You now suspected that Cardiff were going to nick a late winner but they weren’t quite good enough to do so and we also continued to huff and puff. Indeed in the final minute of added on time a Cook long throw resulted in a bit of head tennis, all our heads, resulting in Wilson heading narrowly wide. The immediate final whistle saw a number of our players slump to the ground. 1 1 was less than we deserved for the amount of possession we had but the quality of our play was just not as high as it has been.
This match proved that there are three levels in this division. Blackpool and Fulham are in the bottom one of these, defensively especially, whilst Cardiff are the next level up. They now have a competent defence, with Ecuele Manga being a stand out and I would go so far to say that if we go up he is the sort of player that would strengthen our squad. His lack of experience would be the factor of doubt though.
Lee Mason’s refereeing was disappointing throughout. I had noticed that he was making all the decisions and not using his assistances for help at all. An example of this was when the ball was heading out for a throw to them but took a massive deflection off a Cardiff player took it over the goal line for a clear goalkick. No! corner given as Mason had not seen the deflection (I accept that if there is no noticeable change in the flight of the ball from where he was observing play this was a reasonable decision) whereas the assistant, admittedly on the other side of the pitch, must have had a better chance of making the correct call as he would have been looking along the line but seemed not allowed to suggest that an error had been made. The disallowing of the ‘goal’ was blatantly wrong, I overheard several groups of Cardiff fans discussing it as we walked away from the ground after the match and ALL of them were concluding that it was a perfectly good goal. Even if Mason did not like Callum being so close to the ‘keeper he was doing nothing wrong under the rules of the game as he was not trying to obstruct the clearance. As there were over 15 minutes left we cannot state that this cost us the win as it would have changed the way the rest of the match was played out but it is another example of a supposedly top level official making an horrendous error.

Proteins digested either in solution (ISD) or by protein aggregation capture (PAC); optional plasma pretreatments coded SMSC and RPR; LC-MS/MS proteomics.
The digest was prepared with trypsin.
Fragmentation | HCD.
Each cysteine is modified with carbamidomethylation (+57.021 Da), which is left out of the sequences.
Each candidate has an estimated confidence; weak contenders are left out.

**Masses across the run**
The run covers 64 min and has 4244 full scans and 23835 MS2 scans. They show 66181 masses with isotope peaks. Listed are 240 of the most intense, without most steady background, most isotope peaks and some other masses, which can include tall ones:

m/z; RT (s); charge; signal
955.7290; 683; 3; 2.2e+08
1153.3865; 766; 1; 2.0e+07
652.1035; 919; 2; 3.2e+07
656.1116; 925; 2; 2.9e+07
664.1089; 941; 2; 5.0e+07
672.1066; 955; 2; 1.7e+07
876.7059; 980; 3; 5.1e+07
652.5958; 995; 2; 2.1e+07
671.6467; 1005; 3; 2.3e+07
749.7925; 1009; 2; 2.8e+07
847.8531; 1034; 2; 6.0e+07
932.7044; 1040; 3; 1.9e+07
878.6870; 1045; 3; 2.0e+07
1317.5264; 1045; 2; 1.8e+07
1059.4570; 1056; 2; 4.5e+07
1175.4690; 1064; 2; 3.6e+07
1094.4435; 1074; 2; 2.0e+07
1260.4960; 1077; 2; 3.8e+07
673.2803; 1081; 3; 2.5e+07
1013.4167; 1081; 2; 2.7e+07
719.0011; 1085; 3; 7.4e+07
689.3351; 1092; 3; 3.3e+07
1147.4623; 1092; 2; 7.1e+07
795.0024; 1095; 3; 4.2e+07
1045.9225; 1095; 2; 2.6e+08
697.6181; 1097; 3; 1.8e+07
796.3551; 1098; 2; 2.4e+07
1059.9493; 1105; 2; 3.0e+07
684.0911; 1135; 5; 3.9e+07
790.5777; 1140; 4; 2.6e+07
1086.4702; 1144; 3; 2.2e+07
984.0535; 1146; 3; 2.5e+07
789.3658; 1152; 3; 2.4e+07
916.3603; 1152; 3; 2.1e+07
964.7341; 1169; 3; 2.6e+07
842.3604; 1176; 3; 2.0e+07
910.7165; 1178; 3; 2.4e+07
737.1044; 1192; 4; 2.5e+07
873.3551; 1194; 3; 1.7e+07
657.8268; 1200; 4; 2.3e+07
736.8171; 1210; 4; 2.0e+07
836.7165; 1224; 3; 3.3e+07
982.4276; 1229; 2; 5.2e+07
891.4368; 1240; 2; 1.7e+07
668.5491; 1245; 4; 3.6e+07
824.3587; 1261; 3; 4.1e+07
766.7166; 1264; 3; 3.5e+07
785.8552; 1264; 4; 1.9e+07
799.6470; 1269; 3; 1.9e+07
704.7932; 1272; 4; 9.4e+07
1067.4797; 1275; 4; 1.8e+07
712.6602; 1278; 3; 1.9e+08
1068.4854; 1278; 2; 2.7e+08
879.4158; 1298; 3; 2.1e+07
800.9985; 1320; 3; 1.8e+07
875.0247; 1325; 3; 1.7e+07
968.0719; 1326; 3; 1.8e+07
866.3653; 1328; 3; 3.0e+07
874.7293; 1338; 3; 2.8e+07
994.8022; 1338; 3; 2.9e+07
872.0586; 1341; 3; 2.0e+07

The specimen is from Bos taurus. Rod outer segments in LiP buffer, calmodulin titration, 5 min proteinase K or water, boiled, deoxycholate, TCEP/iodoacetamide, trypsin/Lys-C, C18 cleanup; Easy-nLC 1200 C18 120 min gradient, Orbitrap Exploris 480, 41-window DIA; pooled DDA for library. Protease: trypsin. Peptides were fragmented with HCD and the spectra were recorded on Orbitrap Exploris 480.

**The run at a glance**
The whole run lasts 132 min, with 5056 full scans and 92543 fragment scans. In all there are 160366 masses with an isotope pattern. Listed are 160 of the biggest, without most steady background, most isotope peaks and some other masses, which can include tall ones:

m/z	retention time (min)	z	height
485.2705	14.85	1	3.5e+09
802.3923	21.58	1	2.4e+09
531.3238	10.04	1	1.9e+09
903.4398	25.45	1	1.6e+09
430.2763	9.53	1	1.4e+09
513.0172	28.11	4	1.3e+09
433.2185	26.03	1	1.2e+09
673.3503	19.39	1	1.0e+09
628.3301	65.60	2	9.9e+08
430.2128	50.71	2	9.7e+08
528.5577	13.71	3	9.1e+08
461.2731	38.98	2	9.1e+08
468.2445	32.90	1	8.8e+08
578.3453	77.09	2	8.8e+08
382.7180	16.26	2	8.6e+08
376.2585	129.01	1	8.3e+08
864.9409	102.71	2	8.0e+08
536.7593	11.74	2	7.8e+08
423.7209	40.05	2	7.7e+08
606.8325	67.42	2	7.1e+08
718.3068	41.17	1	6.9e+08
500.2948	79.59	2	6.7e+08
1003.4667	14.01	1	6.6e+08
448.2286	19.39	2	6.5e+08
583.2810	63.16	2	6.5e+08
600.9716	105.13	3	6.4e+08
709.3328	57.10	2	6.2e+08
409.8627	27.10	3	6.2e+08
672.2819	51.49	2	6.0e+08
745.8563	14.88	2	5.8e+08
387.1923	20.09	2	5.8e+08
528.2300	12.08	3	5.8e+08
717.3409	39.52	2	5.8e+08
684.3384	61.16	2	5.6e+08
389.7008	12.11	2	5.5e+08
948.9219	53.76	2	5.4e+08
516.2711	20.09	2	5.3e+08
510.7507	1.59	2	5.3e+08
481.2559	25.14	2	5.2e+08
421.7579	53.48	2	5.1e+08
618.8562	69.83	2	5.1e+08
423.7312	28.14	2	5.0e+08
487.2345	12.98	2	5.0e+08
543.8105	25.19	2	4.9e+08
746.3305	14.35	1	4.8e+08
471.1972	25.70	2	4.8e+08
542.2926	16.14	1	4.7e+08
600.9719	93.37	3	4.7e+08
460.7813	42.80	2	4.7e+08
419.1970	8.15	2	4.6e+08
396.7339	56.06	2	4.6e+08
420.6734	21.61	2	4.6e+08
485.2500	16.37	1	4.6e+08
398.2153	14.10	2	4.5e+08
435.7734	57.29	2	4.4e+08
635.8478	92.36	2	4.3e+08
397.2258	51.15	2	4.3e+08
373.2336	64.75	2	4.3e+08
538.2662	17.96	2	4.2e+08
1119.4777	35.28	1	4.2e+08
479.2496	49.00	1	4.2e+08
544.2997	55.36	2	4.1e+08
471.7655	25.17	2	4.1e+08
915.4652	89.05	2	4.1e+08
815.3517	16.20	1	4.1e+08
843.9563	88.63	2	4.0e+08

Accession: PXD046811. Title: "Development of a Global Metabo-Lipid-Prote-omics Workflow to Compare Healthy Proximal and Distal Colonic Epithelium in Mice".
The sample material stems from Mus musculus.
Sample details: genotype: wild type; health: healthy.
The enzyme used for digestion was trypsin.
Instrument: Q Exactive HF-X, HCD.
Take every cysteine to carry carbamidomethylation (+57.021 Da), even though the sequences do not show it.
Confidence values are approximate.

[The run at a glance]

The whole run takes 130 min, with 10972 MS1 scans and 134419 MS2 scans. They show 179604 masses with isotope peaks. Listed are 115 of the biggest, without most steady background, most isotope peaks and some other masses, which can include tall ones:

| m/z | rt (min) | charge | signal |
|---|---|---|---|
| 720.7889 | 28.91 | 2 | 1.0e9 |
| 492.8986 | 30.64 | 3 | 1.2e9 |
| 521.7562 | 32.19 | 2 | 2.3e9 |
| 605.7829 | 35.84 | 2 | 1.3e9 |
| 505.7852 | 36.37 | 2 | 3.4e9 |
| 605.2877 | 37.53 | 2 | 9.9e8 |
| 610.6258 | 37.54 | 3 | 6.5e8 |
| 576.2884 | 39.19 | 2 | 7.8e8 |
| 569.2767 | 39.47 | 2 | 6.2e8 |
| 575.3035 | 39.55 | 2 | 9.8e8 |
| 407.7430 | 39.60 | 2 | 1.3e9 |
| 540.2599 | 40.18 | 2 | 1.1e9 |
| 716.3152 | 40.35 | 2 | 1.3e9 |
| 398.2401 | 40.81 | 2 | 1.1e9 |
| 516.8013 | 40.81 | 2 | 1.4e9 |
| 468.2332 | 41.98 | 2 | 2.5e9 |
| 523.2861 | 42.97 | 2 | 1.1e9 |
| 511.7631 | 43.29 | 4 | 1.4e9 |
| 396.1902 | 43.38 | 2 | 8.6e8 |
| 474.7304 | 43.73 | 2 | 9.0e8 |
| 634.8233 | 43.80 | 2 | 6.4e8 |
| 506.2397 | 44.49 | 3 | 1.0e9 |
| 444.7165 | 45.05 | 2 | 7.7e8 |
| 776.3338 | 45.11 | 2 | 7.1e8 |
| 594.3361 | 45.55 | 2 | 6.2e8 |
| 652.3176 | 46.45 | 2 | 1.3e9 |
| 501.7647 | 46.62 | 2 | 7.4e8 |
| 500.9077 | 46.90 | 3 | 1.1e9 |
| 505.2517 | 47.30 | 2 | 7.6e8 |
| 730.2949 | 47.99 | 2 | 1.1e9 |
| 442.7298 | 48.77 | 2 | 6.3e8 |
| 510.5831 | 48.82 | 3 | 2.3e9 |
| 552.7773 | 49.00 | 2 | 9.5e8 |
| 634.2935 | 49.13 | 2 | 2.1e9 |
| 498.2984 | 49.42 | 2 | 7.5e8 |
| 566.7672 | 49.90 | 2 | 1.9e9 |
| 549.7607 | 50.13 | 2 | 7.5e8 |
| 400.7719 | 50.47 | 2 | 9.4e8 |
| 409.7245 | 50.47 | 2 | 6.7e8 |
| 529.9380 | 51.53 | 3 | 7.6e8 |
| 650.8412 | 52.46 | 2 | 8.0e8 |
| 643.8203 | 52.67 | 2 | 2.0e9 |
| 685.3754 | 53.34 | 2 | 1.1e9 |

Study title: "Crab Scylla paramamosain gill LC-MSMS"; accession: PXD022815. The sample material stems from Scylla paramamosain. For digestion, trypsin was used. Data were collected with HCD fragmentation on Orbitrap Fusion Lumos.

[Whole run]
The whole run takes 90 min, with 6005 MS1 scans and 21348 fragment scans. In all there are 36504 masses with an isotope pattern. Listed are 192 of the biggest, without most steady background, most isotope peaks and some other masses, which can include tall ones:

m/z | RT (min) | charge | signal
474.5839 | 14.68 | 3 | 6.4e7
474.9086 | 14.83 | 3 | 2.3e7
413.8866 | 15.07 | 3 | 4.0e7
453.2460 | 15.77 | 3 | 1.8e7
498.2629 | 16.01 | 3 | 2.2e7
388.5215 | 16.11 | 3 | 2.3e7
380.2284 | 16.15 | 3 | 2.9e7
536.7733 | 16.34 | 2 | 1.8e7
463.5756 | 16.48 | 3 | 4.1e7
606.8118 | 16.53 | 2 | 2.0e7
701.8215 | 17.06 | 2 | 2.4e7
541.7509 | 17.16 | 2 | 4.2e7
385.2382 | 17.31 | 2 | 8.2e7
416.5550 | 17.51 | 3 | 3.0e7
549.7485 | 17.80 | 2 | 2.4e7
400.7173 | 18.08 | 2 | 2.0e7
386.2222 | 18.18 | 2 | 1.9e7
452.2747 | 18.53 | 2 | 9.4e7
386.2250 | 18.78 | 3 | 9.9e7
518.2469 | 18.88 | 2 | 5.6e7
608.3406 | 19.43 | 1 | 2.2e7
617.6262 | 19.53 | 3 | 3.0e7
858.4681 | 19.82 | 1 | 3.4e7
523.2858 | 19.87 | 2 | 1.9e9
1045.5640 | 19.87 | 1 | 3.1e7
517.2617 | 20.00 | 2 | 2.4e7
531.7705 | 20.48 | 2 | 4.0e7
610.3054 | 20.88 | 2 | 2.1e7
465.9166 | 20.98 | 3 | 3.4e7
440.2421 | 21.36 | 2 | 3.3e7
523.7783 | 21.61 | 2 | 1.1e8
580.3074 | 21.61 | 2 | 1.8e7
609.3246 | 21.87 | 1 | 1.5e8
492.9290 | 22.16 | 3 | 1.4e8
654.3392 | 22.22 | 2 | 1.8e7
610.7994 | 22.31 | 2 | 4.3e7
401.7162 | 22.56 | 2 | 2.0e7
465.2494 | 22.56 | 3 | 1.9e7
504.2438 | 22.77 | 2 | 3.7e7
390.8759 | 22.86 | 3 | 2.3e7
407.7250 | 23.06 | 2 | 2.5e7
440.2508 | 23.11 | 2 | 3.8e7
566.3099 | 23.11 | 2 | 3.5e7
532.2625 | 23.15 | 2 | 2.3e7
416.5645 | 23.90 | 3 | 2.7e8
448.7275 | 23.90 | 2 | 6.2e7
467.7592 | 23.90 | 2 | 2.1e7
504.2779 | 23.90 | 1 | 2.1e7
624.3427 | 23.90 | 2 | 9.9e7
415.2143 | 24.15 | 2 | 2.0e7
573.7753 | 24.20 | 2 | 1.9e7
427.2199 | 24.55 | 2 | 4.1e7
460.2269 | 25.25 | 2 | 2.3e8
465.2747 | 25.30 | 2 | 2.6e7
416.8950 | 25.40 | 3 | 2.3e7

Our level of play was not of the usual very high standard although we still played well enough. Several players did have good matches and my man of the match is Charlie Daniels. A few weeks ago I was becoming concerned at his level of play, even thinking that he was now out of his depth. Being left out of a match for Smith appears to have refocused Charlie and his play against Cardiff both in defence and attack was superb, he looked better than Francis which is saying something!
AFCB: Boruc, Francis, Elphick, Cook, Daniels, Ritchie, Arter, Surman, Pugh, Pitman, Wilson
Subs: Camp, Ward, Fraser, MacDonald, Rantie, Smith (for Ritchie, 75 mins), Kermorgant (for Pitman, 75 mins)
Phil Nesbitt, Cockfosters